A tiny London theater company has taken on an enormous project – to tell the story of Western involvement in Afghanistan over the last 150 years in an all-day marathon of 12 one-act plays.
The Great Game: Afghanistan was a hit in Britain and has just opened a U.S. tour at the Shakespeare Theatre Company in Washington, D.C.
"I felt there were no artistic responses, at all, to what had gone on in Afghanistan," says Nicholas Kent, artistic director at London's Tricycle Theatre, where this project was born. "There was no way for the public debate to be raised. There’d been Khaled Hosseini’s book, The Kite Runner, and that was more or less it."
A Dozen Stories From A Dozen Voices
So Kent got in touch with 12 authors -- among them, David Edgar, who adapted Nicholas Nickleby for the Royal Shakespeare Company. Each was asked to write a play about a different period of Western engagement in Afghanistan, beginning with the first Anglo Afghan War in 1842.
"The playwrights have all brought their own creativity and sensibilities to these plays," Kent says. "They’re all over the map stylistically, and that’s the joy of them. I mean, if you happen not to like one play, it’s like a bus: There’ll be another one along in 30 minutes."
The result, The Great Game: Afghanistan, can be seen over three evenings or in a one-day marathon that starts at 11:30 in the morning and ends at 10:30 at night.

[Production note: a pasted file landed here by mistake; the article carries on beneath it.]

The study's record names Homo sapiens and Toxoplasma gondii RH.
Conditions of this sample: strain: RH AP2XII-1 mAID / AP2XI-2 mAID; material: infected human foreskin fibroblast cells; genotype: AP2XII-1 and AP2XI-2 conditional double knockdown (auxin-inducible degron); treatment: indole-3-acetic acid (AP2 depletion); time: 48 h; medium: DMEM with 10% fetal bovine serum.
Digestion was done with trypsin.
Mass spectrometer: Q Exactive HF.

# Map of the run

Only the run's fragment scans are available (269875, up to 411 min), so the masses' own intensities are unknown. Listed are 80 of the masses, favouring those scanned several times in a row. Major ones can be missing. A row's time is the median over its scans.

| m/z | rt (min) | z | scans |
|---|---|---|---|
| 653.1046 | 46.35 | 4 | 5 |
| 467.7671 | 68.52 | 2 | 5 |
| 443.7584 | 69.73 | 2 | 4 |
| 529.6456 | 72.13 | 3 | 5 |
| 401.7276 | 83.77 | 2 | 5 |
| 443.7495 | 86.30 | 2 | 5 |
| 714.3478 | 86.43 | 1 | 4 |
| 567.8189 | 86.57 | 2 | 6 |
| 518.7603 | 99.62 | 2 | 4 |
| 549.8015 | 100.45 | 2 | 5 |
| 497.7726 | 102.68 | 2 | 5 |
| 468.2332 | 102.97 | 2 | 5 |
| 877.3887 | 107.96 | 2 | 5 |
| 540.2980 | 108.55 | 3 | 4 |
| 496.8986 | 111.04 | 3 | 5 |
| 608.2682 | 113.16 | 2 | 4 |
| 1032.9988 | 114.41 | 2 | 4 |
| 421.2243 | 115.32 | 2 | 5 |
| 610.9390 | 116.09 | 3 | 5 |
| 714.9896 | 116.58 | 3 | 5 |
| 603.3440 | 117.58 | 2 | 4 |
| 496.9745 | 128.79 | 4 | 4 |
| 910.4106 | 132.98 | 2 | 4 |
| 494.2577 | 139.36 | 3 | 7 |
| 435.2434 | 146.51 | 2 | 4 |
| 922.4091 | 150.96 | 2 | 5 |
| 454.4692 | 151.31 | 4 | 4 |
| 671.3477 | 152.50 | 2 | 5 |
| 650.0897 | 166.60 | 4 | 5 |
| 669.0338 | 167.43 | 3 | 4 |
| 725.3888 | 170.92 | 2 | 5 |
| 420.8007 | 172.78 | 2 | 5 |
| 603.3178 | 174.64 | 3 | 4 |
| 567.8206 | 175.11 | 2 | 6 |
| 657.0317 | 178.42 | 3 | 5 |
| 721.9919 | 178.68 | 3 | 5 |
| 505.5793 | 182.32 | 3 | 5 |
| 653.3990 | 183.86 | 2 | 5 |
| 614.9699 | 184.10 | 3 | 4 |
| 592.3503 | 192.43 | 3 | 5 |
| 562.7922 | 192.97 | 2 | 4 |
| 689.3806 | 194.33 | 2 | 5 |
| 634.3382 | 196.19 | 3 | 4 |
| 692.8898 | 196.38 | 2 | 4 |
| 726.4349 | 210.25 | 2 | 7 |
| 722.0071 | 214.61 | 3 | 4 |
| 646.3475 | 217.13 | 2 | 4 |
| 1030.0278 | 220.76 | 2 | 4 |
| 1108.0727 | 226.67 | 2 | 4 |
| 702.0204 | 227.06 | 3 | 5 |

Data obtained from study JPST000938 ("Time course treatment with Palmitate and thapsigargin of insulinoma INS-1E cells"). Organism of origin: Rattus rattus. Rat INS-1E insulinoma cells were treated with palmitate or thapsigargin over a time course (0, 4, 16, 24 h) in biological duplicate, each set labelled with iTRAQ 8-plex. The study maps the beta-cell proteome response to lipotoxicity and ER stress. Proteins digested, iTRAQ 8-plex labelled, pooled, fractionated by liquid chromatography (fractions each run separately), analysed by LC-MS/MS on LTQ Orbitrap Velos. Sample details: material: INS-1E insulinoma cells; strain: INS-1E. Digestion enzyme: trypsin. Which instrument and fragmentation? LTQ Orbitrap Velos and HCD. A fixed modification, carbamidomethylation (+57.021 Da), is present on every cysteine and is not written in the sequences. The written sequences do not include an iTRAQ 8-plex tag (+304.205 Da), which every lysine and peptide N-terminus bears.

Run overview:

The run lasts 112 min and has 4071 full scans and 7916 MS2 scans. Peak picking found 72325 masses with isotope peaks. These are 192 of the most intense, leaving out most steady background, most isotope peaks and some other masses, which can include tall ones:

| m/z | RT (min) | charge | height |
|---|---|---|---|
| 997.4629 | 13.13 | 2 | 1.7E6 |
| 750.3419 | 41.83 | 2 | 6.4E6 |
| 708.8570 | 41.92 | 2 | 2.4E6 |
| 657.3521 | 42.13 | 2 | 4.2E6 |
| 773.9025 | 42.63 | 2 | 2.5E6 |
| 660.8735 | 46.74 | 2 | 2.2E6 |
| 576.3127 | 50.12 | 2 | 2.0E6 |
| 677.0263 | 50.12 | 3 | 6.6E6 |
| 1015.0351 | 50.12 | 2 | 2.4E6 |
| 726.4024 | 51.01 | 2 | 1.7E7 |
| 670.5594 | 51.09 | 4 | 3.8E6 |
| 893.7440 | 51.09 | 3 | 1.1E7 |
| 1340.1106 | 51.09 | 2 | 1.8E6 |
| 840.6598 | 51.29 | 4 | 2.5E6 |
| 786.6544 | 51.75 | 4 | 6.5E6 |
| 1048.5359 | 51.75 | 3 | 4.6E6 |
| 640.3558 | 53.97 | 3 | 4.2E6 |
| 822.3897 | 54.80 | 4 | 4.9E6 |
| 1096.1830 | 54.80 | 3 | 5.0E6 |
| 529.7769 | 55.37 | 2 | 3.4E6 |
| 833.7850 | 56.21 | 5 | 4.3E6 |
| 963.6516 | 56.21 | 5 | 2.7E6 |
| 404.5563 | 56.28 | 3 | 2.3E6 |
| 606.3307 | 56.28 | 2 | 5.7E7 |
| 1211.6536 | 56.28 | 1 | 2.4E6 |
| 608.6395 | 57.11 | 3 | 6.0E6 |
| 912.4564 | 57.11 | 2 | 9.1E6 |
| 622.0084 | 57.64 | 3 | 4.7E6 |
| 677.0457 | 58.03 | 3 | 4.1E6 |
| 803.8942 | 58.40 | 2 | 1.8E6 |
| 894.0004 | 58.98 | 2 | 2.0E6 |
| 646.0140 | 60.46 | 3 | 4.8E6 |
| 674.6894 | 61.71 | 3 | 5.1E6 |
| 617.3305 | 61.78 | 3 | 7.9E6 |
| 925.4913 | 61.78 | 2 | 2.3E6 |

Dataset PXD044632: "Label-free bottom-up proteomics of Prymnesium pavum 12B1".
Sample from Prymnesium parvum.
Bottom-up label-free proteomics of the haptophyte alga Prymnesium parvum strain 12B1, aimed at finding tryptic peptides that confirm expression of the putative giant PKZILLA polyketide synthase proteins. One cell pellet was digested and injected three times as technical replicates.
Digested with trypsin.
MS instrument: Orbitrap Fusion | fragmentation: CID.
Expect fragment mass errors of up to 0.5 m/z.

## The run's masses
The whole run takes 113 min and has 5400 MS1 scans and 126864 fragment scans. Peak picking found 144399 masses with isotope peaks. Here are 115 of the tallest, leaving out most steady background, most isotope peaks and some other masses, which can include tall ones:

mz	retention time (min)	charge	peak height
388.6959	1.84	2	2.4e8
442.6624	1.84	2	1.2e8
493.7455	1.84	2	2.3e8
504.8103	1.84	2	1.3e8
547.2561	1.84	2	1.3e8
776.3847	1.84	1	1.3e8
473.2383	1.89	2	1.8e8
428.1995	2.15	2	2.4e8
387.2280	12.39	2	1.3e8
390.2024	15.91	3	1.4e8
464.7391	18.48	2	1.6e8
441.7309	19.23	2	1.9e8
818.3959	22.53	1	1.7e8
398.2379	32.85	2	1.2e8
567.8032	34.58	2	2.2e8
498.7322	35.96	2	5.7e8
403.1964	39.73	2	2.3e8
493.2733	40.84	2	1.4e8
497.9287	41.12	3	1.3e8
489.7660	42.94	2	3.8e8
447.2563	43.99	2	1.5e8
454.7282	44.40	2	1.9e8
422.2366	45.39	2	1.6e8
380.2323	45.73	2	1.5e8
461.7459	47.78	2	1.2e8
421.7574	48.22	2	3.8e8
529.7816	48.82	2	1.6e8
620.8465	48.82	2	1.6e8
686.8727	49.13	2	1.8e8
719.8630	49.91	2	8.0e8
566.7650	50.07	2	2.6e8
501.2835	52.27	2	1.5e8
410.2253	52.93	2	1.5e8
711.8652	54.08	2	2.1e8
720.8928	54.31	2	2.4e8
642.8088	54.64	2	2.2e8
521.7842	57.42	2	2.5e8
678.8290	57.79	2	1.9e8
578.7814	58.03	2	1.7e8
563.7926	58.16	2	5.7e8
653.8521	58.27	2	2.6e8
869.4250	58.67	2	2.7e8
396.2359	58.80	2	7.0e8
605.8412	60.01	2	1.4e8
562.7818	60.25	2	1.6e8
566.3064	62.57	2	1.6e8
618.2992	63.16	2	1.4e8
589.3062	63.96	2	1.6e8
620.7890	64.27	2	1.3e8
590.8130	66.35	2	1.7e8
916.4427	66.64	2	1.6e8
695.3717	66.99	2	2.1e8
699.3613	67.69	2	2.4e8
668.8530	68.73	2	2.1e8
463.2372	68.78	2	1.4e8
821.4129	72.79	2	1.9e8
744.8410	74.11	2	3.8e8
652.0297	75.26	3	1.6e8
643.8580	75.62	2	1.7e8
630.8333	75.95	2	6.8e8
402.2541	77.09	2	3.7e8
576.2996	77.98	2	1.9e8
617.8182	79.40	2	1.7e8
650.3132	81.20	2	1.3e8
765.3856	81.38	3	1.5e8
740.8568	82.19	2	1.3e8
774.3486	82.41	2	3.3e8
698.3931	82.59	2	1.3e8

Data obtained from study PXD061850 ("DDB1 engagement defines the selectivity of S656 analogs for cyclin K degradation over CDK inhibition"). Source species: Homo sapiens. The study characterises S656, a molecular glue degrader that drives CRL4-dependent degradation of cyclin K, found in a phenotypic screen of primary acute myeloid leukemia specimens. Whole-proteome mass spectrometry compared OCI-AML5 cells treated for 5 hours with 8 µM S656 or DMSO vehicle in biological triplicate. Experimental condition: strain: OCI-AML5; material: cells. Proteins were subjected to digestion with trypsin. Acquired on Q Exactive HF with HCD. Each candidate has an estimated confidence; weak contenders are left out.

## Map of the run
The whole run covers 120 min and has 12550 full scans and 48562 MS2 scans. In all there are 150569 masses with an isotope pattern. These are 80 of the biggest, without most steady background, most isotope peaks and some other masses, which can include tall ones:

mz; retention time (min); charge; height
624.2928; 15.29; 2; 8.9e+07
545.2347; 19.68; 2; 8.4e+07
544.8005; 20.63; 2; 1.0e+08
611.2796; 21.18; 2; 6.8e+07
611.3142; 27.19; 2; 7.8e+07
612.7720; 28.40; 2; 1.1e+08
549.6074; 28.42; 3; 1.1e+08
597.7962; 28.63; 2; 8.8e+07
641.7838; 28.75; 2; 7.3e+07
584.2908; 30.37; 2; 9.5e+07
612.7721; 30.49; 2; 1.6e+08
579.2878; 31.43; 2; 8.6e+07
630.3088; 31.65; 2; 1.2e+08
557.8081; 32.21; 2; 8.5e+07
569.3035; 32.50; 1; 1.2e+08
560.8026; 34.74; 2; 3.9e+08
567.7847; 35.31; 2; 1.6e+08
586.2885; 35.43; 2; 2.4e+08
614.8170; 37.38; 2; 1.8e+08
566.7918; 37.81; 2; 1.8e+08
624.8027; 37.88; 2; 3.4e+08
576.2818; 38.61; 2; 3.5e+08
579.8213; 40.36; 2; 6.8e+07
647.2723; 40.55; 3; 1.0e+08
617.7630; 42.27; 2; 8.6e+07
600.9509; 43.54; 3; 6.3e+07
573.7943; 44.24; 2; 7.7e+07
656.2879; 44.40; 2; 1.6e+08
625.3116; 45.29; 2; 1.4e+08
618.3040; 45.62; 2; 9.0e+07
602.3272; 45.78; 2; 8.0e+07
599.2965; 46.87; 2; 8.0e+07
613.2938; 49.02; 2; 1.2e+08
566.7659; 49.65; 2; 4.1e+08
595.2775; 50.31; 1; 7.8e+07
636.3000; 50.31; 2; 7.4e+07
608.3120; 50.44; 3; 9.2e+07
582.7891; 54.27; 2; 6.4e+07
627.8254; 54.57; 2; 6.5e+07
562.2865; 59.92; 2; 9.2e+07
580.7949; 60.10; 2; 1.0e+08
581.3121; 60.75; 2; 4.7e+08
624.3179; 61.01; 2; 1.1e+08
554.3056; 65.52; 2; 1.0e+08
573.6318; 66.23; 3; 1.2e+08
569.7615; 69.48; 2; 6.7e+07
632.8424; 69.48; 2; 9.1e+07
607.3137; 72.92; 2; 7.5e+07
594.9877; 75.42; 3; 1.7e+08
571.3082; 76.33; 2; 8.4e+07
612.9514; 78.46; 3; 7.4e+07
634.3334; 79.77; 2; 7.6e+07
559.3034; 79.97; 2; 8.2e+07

A Powerful, If Mixed, Reaction
Matt Wolf, a critic for the International Herald Tribune, saw The Great Game in London and had a mixed reaction.
"Some parts of it are better than others," he says. "There are some parts that feel like dramatized history lessons or that get sort of thesis-bound or in thrall to dogma. But, I think, in the large scheme of things, those cavils fall away, because so much of it is so exciting."
Fourteen actors perform dozens of roles in the marathon. On the first day of rehearsal, director Kent gave them all a 200-page handout on the history of Afghanistan.
The plays touch on many parts of the country's history -- the three wars with England, the Soviet occupation and the rise of the Taliban, among them. Some aspects are only briefly touched on, like the drug trade or the period from the 1930s through the '70s, when Afghanistan was a fairly stable and secular state.
"Even in seven-and-a-half hours," Kent says, "you can’t do the entire history of a country for 150 years."
During one of the marathon days of the London run, the audience consisted entirely of military personnel. Sarah Frankland of the British Council, which is sponsoring the American tour, says General Sir David Richards, head of the UK’s defense forces, commissioned the command performance:
"And he stood up there and said, "If I’d seen this before I went into Afghanistan, I’d have thought about it differently." Copyright 2010 National Public Radio. To see more, visit http://www.npr.org/. Copyright 2010 National Public Radio. To see more, visit http://www.npr.org/.